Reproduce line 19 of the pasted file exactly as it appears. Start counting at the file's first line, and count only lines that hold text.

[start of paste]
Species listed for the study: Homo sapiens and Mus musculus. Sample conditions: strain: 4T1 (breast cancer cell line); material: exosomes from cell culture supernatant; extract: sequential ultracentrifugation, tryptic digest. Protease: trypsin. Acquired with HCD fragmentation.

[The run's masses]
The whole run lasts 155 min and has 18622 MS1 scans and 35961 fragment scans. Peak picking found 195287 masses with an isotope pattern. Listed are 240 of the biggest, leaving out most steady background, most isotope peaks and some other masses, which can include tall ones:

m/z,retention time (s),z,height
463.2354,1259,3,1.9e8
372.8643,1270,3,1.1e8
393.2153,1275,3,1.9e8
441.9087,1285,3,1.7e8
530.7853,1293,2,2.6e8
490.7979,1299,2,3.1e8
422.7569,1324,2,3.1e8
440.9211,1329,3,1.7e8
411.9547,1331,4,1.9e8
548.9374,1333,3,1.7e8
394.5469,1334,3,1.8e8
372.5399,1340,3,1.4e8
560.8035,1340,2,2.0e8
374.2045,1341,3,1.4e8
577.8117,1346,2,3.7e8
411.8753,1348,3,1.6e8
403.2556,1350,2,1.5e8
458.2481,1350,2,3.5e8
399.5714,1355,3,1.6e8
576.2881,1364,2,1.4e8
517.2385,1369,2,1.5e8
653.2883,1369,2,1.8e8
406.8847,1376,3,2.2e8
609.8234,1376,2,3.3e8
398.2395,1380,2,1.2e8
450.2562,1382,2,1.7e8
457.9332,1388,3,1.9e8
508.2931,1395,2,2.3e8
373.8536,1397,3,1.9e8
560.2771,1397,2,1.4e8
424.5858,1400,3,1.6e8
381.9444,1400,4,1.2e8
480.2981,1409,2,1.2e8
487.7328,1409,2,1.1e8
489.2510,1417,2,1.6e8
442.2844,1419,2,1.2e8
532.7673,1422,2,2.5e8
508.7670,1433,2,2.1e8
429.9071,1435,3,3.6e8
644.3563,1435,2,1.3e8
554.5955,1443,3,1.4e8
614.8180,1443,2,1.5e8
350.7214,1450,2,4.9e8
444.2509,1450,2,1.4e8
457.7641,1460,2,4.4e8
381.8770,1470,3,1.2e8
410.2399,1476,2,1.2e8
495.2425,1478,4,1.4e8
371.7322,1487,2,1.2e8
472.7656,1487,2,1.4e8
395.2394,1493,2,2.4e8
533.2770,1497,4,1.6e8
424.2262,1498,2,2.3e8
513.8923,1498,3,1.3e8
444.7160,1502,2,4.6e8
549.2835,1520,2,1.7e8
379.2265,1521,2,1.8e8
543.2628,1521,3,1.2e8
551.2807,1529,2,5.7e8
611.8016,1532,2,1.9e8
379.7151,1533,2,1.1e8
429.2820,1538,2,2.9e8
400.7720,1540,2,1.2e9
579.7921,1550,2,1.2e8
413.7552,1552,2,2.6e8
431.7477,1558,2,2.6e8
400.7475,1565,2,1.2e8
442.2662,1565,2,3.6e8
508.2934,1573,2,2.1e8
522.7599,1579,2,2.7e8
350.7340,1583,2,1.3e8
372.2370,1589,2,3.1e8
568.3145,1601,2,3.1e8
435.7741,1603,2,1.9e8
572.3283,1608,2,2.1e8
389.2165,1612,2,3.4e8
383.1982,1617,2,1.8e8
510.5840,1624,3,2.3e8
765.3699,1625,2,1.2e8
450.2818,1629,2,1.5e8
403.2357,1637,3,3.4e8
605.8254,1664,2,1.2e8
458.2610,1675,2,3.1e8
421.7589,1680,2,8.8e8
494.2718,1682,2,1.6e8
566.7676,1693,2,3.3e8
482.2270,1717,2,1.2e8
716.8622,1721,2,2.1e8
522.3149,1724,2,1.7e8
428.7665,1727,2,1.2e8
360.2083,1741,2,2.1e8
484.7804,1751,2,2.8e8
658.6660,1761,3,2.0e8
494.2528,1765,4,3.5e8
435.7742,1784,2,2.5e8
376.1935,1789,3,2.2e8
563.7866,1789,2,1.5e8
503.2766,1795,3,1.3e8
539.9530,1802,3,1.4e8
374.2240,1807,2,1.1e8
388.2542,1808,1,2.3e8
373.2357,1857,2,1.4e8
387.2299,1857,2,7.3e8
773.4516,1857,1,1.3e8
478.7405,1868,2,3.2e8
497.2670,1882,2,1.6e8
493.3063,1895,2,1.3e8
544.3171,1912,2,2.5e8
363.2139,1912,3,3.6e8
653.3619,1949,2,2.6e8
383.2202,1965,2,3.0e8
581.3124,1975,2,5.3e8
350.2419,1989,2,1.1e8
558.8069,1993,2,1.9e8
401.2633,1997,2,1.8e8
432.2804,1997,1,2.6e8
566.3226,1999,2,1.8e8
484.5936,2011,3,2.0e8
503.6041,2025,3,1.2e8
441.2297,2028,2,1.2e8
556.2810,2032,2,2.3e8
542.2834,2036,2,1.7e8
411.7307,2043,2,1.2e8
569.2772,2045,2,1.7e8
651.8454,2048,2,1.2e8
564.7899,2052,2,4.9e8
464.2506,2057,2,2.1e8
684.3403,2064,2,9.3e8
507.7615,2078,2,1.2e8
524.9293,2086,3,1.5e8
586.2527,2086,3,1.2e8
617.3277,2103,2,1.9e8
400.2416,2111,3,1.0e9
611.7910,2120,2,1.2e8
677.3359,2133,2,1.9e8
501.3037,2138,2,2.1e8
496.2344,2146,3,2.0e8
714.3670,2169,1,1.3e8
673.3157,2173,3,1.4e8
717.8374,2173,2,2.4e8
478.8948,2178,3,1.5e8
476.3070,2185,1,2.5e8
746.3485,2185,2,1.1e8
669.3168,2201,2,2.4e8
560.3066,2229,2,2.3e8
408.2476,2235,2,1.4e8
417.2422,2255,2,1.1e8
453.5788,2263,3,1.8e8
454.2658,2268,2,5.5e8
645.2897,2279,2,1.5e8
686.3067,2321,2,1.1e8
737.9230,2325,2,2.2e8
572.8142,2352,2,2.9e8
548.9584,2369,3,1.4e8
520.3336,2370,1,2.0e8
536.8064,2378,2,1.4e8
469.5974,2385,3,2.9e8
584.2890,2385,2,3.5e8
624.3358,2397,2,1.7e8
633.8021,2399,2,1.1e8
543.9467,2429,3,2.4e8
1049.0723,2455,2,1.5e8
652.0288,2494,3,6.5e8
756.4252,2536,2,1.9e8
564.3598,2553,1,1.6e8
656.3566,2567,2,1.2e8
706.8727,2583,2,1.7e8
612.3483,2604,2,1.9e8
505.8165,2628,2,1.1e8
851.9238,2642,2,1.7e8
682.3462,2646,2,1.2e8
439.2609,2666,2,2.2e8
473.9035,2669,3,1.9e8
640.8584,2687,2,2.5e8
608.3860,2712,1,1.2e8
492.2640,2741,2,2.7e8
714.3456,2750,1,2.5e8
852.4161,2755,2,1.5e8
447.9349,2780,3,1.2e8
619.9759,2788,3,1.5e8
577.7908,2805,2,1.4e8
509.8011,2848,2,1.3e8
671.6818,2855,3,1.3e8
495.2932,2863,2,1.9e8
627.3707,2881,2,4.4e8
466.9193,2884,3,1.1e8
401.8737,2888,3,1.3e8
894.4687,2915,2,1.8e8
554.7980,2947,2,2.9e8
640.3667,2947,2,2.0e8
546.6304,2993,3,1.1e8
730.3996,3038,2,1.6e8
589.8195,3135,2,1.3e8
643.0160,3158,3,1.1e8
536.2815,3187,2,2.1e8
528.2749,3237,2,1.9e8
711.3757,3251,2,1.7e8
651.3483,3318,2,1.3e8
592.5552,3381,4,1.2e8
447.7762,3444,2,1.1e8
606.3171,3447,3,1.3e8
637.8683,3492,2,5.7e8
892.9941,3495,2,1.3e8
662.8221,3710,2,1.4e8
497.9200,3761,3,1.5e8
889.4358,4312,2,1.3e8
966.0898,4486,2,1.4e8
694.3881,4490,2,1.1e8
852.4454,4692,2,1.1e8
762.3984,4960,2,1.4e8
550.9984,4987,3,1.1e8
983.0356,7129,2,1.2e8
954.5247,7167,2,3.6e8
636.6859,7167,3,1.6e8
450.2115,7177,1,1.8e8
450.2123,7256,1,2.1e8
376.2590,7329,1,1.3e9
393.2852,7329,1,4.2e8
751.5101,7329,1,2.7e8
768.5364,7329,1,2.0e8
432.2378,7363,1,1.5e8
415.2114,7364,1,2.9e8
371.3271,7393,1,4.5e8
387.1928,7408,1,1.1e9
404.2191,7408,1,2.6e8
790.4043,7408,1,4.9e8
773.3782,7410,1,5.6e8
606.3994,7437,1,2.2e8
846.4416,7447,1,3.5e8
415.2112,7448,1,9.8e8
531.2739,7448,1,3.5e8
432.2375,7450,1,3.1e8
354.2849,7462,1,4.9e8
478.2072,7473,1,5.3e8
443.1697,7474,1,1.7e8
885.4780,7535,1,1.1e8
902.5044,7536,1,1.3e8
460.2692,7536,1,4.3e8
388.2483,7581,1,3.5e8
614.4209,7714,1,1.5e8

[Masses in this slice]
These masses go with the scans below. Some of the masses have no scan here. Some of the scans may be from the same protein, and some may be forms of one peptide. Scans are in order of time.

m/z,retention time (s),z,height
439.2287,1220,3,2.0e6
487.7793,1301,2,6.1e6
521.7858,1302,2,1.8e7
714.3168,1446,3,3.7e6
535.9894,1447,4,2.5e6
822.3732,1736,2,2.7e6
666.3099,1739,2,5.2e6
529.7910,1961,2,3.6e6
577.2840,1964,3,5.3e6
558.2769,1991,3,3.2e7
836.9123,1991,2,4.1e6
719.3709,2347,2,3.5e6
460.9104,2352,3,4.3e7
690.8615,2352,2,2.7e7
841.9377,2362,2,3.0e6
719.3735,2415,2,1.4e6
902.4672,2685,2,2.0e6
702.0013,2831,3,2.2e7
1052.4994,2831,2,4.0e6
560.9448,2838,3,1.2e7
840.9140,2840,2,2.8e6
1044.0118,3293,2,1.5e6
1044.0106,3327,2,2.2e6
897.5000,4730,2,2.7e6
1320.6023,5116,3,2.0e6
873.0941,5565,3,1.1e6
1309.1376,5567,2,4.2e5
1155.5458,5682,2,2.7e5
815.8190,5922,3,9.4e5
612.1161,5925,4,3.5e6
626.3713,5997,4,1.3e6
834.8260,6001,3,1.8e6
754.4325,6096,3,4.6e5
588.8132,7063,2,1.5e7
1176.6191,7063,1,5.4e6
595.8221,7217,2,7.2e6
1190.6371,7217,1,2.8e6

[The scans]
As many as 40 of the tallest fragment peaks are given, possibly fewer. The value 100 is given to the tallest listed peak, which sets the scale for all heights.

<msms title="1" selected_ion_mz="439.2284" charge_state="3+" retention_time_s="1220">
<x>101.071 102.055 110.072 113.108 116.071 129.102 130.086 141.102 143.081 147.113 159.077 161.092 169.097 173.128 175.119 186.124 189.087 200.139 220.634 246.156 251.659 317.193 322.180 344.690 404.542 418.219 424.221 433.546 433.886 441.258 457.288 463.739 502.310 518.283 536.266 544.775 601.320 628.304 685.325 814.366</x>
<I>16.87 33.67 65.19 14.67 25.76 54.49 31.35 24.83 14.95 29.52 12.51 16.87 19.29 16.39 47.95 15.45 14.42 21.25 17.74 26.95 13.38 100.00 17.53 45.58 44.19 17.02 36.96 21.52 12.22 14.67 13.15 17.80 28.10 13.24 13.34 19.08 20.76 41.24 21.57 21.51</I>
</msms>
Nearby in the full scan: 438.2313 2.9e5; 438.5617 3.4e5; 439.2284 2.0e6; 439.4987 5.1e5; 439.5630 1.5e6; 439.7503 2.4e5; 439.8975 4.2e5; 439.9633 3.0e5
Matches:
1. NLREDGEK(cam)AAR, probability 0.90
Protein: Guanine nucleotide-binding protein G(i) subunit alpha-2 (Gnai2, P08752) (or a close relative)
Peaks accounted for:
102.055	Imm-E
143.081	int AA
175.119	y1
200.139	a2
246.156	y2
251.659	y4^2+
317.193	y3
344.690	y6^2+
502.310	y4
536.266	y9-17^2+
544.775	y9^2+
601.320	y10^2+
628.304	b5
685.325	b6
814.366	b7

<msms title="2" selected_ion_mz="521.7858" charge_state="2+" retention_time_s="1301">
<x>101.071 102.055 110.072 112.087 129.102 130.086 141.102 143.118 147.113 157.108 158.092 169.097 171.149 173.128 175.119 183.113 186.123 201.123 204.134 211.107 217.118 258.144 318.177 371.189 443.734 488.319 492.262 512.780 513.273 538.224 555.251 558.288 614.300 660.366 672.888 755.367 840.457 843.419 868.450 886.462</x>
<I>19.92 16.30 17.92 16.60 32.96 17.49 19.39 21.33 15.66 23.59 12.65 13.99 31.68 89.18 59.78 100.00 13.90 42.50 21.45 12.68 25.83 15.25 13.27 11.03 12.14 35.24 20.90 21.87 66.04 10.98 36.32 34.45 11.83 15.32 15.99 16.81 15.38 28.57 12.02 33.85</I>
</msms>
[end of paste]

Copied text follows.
577.8117,1346,2,3.7e8